Dr. Navdeep Asija is presently working as Traffic Advisor to Government of Punjab and Director, Punjab Road Safety and Traffic Research Centre, at S.A.S. Nagar. Apart from this, he is a social activist and great thinker advocating car-free cities and rights of pedestrians and cyclists on the urban roads.
In a recent interaction with Urban Transport News, Dr. Asija talked on car free, non-motor transport and "Right to Walk" movement-led by him and recent win on a PIL filed by him in the interest of pedestrians and cyclists facing routine trouble on Indian roads. He also shared his thoughts on how can we make a city livable, accident free and people freindly with "Global Vision, Local Action".
Thank you and credit goes to the Team. To provide little background about me, I am a Civil Engineer working in the field of Sustainable Transport and Road Safety. I hold a doctorate in road safety and have over 25 years of professional experience in this field. I come from Fazilka, a small town near the India-Pakistan border in Punjab.
My journey began with the desire to do something for my hometown of Fazilka. In 2008, I started the ecocabs project, a dial-a-cycle rickshaw initiative that became a huge success. In 2010, we achieved another milestone by making the city centre a Car-Free Zone, which was the first of its kind in India. At present I am working as Traffic Advisor to Government of Punjab and Director, Punjab Road Safety and Traffic Research Centre, at S.A.S. Nagar.
The recent win is not just a personal victory but a win for all pedestrians and cyclists who face routine trouble on Indian roads. It is an achievement to have the government extend the right to walk to citizens, reducing the burden of traffic, promoting road safety, and preserving the environment. I am grateful to have been a part of this movement, and I hope that this win inspires similar actions across the country for the betterment of all.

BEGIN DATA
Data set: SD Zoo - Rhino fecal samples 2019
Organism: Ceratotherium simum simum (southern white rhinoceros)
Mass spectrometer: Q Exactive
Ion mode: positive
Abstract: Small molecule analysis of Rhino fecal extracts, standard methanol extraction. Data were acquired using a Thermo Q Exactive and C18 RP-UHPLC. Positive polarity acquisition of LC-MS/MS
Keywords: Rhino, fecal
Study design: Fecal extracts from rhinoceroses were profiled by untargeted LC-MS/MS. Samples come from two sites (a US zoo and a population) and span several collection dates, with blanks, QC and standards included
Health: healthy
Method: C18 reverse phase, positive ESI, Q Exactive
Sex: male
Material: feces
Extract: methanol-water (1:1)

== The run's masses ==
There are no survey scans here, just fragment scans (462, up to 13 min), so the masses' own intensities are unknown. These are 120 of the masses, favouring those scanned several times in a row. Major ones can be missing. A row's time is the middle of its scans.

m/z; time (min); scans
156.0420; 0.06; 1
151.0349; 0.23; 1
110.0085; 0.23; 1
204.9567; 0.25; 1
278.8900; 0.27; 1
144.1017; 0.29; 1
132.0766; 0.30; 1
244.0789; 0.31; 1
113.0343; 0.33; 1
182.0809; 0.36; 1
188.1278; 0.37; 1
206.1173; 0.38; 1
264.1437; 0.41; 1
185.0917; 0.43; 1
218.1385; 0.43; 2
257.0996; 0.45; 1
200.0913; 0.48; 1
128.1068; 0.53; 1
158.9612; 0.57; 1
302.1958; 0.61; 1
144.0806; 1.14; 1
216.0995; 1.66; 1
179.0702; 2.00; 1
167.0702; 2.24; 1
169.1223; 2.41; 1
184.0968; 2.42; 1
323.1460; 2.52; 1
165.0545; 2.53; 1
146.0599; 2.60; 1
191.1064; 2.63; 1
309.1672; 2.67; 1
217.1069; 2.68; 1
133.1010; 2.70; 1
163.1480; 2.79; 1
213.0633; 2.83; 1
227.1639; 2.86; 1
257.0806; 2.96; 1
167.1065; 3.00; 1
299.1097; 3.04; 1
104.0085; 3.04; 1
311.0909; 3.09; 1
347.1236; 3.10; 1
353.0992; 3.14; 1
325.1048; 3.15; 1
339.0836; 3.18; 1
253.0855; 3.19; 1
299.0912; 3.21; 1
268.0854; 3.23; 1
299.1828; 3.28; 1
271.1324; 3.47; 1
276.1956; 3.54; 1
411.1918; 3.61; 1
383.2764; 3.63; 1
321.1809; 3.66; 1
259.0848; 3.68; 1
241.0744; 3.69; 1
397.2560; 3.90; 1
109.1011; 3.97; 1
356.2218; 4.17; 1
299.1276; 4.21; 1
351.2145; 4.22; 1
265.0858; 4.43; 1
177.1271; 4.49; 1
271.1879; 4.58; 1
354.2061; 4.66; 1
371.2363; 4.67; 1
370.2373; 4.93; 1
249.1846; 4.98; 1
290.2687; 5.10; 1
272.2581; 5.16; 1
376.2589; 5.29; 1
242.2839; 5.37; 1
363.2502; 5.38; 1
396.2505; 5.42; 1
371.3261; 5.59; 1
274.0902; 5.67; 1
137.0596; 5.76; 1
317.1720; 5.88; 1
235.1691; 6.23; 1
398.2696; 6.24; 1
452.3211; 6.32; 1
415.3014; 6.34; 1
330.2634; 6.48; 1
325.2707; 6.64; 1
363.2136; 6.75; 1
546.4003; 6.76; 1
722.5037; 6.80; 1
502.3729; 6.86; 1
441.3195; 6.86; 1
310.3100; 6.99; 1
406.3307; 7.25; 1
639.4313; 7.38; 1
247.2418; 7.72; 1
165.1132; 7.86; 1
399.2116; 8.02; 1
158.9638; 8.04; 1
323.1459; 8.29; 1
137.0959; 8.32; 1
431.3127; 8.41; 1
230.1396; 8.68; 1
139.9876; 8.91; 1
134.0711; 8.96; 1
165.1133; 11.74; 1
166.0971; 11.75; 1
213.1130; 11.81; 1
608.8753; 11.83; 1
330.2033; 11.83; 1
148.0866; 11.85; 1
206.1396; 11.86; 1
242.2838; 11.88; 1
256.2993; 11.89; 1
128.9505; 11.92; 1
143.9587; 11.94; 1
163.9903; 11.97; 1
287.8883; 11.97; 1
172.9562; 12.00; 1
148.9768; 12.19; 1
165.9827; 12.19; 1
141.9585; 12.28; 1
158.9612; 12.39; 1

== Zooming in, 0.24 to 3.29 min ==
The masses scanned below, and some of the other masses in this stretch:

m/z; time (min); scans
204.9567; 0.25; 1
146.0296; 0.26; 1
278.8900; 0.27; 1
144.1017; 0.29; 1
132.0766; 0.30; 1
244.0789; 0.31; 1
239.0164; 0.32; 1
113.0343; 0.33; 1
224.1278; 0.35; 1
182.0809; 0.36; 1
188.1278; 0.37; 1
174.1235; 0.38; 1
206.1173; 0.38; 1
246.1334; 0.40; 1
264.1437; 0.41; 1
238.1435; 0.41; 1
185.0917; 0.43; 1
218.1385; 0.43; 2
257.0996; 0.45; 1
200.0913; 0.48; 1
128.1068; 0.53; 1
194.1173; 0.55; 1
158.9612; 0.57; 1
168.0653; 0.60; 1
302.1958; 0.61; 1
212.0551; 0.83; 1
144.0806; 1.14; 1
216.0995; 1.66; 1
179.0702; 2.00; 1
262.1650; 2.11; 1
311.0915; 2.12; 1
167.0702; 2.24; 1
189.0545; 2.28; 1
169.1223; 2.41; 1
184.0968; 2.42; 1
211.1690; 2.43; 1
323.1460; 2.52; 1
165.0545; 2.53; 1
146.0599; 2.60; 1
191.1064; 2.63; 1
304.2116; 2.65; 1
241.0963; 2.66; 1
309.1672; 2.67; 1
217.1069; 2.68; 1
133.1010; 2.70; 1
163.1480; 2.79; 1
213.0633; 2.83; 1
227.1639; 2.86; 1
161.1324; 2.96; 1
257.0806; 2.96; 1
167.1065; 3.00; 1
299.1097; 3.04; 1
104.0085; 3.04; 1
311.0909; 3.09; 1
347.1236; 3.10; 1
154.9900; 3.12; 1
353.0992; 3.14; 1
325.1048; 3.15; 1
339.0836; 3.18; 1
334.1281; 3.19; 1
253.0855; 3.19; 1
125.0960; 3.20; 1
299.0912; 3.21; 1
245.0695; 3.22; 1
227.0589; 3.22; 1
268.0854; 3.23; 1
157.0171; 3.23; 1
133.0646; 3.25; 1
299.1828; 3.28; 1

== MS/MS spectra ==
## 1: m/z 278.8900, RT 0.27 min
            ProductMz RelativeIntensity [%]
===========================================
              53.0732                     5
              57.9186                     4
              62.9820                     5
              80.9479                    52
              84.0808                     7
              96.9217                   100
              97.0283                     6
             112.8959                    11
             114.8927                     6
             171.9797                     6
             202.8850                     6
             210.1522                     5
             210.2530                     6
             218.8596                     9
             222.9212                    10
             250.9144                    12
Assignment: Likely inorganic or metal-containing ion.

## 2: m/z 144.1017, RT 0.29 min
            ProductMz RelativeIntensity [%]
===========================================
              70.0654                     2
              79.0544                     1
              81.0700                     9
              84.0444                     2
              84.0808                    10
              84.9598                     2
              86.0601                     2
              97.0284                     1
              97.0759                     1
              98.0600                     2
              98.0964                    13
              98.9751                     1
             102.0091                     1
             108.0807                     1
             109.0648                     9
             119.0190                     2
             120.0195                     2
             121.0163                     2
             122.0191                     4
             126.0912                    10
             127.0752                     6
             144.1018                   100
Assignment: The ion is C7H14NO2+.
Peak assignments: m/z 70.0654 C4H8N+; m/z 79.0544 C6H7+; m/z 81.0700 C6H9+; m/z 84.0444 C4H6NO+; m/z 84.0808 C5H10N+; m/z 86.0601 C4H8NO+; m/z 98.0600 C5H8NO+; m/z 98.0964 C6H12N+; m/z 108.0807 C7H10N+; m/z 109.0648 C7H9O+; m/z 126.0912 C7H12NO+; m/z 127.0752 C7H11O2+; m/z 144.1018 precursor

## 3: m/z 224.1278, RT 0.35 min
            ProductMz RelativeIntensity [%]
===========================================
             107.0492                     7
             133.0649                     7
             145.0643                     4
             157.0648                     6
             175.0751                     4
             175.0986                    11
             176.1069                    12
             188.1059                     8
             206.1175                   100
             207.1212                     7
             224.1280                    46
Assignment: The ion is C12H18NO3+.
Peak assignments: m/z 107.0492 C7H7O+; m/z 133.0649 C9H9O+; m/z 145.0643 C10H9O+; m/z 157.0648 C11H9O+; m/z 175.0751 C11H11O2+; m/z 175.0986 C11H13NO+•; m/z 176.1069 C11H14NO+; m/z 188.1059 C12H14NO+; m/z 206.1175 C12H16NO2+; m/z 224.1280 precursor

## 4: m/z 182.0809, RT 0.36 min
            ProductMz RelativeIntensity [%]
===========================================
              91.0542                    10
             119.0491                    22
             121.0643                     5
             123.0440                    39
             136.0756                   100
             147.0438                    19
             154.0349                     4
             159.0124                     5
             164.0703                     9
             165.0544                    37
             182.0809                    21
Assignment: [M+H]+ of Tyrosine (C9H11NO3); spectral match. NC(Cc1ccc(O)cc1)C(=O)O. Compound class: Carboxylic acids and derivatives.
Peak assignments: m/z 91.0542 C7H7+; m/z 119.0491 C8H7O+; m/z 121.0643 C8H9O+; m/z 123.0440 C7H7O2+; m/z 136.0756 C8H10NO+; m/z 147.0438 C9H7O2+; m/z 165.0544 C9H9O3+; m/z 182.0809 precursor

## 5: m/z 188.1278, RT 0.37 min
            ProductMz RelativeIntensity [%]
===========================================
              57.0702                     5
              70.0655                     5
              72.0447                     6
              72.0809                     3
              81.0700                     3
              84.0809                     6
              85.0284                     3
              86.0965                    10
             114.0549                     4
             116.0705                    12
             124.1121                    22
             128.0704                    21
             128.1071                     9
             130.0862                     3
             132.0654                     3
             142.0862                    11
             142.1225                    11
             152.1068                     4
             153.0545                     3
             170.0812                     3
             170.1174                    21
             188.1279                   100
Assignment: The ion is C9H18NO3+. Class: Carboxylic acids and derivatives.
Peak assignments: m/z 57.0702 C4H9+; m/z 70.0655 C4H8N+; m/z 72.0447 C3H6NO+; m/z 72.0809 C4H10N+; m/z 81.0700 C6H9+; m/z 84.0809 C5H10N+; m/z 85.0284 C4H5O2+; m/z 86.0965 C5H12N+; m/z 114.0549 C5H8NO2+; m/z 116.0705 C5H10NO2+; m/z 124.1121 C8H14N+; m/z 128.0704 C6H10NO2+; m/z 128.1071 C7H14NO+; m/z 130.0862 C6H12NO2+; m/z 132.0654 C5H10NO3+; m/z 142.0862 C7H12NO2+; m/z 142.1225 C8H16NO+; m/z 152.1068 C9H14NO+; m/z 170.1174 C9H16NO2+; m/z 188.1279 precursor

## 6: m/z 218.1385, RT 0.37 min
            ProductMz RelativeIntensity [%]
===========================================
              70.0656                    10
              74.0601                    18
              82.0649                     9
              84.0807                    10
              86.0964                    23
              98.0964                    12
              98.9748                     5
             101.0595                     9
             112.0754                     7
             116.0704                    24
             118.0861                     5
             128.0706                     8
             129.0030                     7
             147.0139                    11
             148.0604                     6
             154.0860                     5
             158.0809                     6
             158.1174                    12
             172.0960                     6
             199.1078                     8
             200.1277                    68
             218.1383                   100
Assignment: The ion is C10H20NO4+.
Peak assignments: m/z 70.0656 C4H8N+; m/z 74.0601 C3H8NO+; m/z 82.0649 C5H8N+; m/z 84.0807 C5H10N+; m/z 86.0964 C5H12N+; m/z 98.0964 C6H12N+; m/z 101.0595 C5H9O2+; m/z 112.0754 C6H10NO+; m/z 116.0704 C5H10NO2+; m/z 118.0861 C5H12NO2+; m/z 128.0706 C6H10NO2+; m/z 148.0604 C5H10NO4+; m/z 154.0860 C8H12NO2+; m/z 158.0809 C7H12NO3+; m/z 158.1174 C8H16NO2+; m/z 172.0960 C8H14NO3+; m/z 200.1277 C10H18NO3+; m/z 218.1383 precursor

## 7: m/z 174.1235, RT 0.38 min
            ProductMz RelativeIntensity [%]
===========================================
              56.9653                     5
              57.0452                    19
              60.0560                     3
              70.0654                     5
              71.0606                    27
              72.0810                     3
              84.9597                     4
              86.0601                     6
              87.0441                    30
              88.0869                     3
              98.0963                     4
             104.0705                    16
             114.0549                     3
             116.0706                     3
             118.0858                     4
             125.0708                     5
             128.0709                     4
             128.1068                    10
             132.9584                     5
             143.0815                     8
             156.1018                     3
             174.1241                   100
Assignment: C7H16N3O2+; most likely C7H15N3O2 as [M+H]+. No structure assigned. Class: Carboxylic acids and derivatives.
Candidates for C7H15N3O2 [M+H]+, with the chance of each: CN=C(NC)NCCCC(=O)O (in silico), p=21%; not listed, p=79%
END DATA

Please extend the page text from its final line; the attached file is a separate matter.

The main objective of the PIL filed by me was to establish pedestrian and bicycle infrastructure as a non-negotiable right by linking it to the fourth generation of rights under Article 21 and to obtain statutory power and rules to improve and enforce this right. The fourth generation of subjective rights includes rights related to genetic engineering, rights of future generations, and rights that belong only to humanity as a whole. It took seven years to obtain favourable orders and bring everyone on the same page to extend these rights to the people.
The recent development regarding the "Right to Walk" movement in Punjab is the outcome of interim orders issued by the Honourable Punjab and Haryana High Court in response to petitions filed by myself and Mr. Balvinder Singh to advocate for the rights of pedestrians and cyclists in the Supreme Court of India. The State of Punjab has responded positively to both orders, taking action towards the cause and acknowledging it. The success of this movement is the result of a consensus among the public, executive, and judiciary on the issue of "Right to Walk," backed by strong political will.
This recent consent by the Punjab State on "Right to Walk" is an outcome of two ongoing PILs, both started as Suo moto actions. One of these actions was initiated by me related to the promotion of cyclist rickshaws, while the other was related to establishing a "Car Free Zone" in Fazilka. The Chief Justice of Punjab and Haryana High Court, Mr Mukul Moudgil, converted both these actions into Suo moto actions. In the same PIL I filed a miscellaneous application in the year 2016 to consider "Right to Walk" as part of a fundamental right under Article 21, and immediately the court ordered the States of Punjab, Haryana, and U.T. Chandigarh to comply with the desirable under Right to Walk, mainly focusing on the safety of pedestrians and cyclists who have been given inferior rights on the road compared to other road users.